Now you start submitting and hope your script will land somewhere. And after months (sometimes years) of submitting someone bites. They bring you in, they love the script, but… they want you to make some changes.

Now, most of the time this is a harmless process. One that either leads you to a paycheck and a completed film or just a few meetings and no deal. Some of the notes you get are definitely going to make your script better, so you might as well do it. Some of them you might not like at all, so you find a way to still address the problems without compromising your work’s integrity too much. Sometimes getting a suggestion on a script means they have diagnosed a problem, but their solution doesn’t necessarily work. At the end of the meeting you go home and make whatever changes you want.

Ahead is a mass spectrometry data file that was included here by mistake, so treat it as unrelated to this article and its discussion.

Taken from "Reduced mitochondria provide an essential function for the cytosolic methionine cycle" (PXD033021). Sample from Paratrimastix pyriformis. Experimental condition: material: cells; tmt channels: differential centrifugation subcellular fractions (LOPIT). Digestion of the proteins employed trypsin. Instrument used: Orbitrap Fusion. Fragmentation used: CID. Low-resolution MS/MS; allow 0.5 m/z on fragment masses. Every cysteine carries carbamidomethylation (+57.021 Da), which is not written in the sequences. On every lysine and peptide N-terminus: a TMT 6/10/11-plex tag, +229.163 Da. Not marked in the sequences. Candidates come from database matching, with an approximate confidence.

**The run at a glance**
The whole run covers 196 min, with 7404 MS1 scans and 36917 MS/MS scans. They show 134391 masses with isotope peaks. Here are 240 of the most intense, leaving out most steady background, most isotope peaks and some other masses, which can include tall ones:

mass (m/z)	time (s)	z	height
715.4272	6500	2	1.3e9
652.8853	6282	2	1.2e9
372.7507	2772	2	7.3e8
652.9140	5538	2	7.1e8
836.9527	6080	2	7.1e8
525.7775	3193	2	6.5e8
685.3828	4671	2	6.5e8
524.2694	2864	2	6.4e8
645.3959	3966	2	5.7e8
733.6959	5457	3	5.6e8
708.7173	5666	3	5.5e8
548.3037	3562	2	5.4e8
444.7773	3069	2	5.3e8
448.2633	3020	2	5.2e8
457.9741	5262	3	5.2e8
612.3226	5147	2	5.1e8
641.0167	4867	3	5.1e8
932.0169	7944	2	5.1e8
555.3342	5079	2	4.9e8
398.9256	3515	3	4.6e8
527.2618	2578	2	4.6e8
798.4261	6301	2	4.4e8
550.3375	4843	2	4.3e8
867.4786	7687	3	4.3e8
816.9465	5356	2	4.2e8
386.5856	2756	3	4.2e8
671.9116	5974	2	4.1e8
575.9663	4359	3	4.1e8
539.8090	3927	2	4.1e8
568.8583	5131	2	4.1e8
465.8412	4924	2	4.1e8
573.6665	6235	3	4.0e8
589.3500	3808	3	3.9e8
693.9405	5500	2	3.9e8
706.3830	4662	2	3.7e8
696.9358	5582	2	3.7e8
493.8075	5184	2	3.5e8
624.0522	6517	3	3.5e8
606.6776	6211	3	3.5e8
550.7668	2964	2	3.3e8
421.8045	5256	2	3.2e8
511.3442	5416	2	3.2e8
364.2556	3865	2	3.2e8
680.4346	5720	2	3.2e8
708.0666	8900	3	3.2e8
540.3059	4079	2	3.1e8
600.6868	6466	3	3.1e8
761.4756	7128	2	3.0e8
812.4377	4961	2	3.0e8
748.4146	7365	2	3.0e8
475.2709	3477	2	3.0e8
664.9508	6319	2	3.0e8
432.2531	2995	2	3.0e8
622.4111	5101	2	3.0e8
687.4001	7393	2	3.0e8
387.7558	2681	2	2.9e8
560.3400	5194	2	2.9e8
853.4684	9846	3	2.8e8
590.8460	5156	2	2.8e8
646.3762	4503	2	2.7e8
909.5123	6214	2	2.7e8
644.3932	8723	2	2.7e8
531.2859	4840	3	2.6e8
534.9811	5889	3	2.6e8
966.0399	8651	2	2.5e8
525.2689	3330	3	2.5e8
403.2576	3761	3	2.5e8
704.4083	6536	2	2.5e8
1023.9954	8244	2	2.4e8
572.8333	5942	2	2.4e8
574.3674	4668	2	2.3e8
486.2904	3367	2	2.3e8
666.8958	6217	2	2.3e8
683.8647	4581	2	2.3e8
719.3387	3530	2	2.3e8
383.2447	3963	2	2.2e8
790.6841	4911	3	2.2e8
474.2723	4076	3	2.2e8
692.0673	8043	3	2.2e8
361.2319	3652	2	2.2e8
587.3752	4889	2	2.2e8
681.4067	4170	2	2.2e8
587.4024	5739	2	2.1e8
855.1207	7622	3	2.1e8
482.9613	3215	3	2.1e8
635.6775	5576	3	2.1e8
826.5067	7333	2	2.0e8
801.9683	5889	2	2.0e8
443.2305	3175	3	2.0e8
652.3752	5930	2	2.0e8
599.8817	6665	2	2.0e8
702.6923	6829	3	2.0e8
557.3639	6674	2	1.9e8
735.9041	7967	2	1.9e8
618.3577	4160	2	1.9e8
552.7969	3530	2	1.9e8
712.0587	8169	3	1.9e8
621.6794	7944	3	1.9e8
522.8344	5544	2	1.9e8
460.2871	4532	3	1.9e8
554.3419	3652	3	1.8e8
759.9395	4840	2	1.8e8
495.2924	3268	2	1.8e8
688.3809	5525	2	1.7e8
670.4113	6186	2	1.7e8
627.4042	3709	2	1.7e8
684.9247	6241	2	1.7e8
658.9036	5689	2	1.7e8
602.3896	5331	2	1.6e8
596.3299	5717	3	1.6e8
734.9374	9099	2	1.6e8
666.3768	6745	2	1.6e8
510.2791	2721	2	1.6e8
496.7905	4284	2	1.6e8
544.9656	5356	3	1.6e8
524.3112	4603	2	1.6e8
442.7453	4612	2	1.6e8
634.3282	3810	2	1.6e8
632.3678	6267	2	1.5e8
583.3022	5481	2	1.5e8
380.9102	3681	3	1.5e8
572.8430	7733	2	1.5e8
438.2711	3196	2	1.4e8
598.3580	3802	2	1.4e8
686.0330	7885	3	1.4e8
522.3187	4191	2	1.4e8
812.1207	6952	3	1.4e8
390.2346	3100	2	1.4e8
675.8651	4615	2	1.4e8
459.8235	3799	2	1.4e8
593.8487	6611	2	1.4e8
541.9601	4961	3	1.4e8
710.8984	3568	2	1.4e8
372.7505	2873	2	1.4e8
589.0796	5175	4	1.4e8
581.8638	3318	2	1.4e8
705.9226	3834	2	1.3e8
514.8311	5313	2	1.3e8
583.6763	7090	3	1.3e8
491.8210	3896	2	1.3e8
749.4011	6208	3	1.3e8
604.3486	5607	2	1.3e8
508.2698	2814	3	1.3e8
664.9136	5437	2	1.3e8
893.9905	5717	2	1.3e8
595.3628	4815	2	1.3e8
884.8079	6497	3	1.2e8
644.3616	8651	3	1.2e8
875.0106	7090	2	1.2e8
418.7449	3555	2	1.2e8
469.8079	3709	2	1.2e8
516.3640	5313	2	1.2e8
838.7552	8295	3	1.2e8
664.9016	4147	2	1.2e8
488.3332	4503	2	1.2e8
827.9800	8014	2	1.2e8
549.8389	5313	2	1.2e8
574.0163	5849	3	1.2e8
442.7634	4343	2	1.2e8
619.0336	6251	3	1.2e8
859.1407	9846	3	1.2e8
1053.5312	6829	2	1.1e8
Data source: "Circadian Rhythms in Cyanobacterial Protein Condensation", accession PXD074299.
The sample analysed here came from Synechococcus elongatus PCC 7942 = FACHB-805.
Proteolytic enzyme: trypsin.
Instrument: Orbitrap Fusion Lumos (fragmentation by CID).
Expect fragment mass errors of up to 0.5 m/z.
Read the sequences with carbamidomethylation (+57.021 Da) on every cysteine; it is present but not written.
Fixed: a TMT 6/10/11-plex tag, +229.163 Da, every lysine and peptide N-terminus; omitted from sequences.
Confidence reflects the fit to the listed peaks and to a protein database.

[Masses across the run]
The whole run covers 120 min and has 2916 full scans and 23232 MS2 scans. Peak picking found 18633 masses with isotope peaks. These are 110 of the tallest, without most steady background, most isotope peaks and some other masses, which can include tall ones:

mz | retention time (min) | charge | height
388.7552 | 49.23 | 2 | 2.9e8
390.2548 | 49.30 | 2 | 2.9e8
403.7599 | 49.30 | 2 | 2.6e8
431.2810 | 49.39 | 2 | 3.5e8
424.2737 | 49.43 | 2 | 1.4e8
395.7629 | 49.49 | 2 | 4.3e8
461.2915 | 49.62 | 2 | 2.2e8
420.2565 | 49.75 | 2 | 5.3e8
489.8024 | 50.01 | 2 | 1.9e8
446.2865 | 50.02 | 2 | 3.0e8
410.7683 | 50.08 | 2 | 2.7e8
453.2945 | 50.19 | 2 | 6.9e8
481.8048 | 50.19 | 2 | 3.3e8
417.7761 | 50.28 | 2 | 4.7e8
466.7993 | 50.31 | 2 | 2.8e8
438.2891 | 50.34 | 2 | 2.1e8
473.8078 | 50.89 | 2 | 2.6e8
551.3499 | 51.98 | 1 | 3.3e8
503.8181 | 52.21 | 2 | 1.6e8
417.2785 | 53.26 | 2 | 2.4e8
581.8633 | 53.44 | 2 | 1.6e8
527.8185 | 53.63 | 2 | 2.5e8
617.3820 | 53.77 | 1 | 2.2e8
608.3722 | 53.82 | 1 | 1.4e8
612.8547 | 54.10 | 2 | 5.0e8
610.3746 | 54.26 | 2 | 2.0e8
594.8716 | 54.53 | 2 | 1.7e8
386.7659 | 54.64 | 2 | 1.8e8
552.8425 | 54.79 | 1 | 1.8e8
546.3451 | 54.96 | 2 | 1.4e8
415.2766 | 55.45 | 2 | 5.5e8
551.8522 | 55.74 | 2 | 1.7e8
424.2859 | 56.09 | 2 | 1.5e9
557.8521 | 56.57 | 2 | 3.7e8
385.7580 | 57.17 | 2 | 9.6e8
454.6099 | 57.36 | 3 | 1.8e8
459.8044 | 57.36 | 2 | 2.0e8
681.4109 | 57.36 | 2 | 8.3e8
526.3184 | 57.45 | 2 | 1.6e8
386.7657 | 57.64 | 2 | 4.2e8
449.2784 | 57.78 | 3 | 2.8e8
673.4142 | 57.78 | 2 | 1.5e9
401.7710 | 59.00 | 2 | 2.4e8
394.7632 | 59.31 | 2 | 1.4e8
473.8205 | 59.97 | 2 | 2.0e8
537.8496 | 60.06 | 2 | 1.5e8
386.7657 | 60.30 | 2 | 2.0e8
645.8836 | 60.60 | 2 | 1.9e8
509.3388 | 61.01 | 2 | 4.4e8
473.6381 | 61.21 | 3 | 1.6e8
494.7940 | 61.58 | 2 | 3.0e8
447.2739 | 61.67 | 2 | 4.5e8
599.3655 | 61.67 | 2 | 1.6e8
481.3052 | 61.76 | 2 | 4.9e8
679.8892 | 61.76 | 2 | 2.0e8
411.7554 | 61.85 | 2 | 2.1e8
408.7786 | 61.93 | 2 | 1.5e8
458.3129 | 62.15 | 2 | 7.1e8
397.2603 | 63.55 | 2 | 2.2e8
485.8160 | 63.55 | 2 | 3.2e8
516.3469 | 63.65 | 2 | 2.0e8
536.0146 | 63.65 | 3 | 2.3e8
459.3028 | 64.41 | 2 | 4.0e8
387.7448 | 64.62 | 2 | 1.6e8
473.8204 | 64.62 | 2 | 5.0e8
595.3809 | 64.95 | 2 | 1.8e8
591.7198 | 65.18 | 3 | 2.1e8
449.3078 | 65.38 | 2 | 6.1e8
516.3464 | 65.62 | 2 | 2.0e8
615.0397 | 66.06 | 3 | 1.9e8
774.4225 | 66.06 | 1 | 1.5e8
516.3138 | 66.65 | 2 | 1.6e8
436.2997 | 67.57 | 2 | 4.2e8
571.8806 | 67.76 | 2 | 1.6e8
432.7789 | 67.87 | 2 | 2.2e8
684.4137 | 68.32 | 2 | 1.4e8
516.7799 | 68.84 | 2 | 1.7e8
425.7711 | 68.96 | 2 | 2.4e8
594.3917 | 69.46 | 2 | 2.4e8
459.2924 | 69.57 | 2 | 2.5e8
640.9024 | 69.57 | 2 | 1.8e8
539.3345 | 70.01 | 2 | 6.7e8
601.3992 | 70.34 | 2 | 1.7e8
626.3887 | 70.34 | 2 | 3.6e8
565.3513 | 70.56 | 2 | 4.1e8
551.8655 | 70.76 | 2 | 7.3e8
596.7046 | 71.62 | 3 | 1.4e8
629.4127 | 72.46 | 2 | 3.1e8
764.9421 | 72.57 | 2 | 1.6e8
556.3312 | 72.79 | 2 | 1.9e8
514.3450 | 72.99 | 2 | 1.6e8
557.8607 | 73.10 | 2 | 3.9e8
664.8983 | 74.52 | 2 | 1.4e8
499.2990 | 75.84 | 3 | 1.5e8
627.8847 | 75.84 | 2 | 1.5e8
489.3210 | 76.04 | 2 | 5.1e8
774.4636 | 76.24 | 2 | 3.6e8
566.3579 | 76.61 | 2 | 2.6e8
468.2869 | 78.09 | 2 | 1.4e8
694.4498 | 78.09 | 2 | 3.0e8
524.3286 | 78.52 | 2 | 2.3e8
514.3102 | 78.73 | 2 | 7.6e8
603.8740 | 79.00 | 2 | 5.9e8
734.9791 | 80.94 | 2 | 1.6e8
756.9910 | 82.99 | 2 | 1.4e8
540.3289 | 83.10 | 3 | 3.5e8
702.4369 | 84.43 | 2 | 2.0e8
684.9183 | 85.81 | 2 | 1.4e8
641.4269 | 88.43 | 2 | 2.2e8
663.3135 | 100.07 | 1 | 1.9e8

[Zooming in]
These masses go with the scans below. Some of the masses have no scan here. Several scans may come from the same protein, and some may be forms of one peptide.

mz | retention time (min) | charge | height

Every once in a while you get caught in what we call “development hell.” It is a purgatory stage where the notes are never ending and so are the rewrites and the meetings. I have been caught in that trap twice now. Sometimes when you’re in it, it’s really hard to see it. Because it starts the same way I described above. But at some point the process drags, there’s no real movement forward from the producer’s side. The places they said they would take the script have all said no, or have not responded at all. There’s been hours of brainstorming about who would be great in this leading role and how to get those people attached.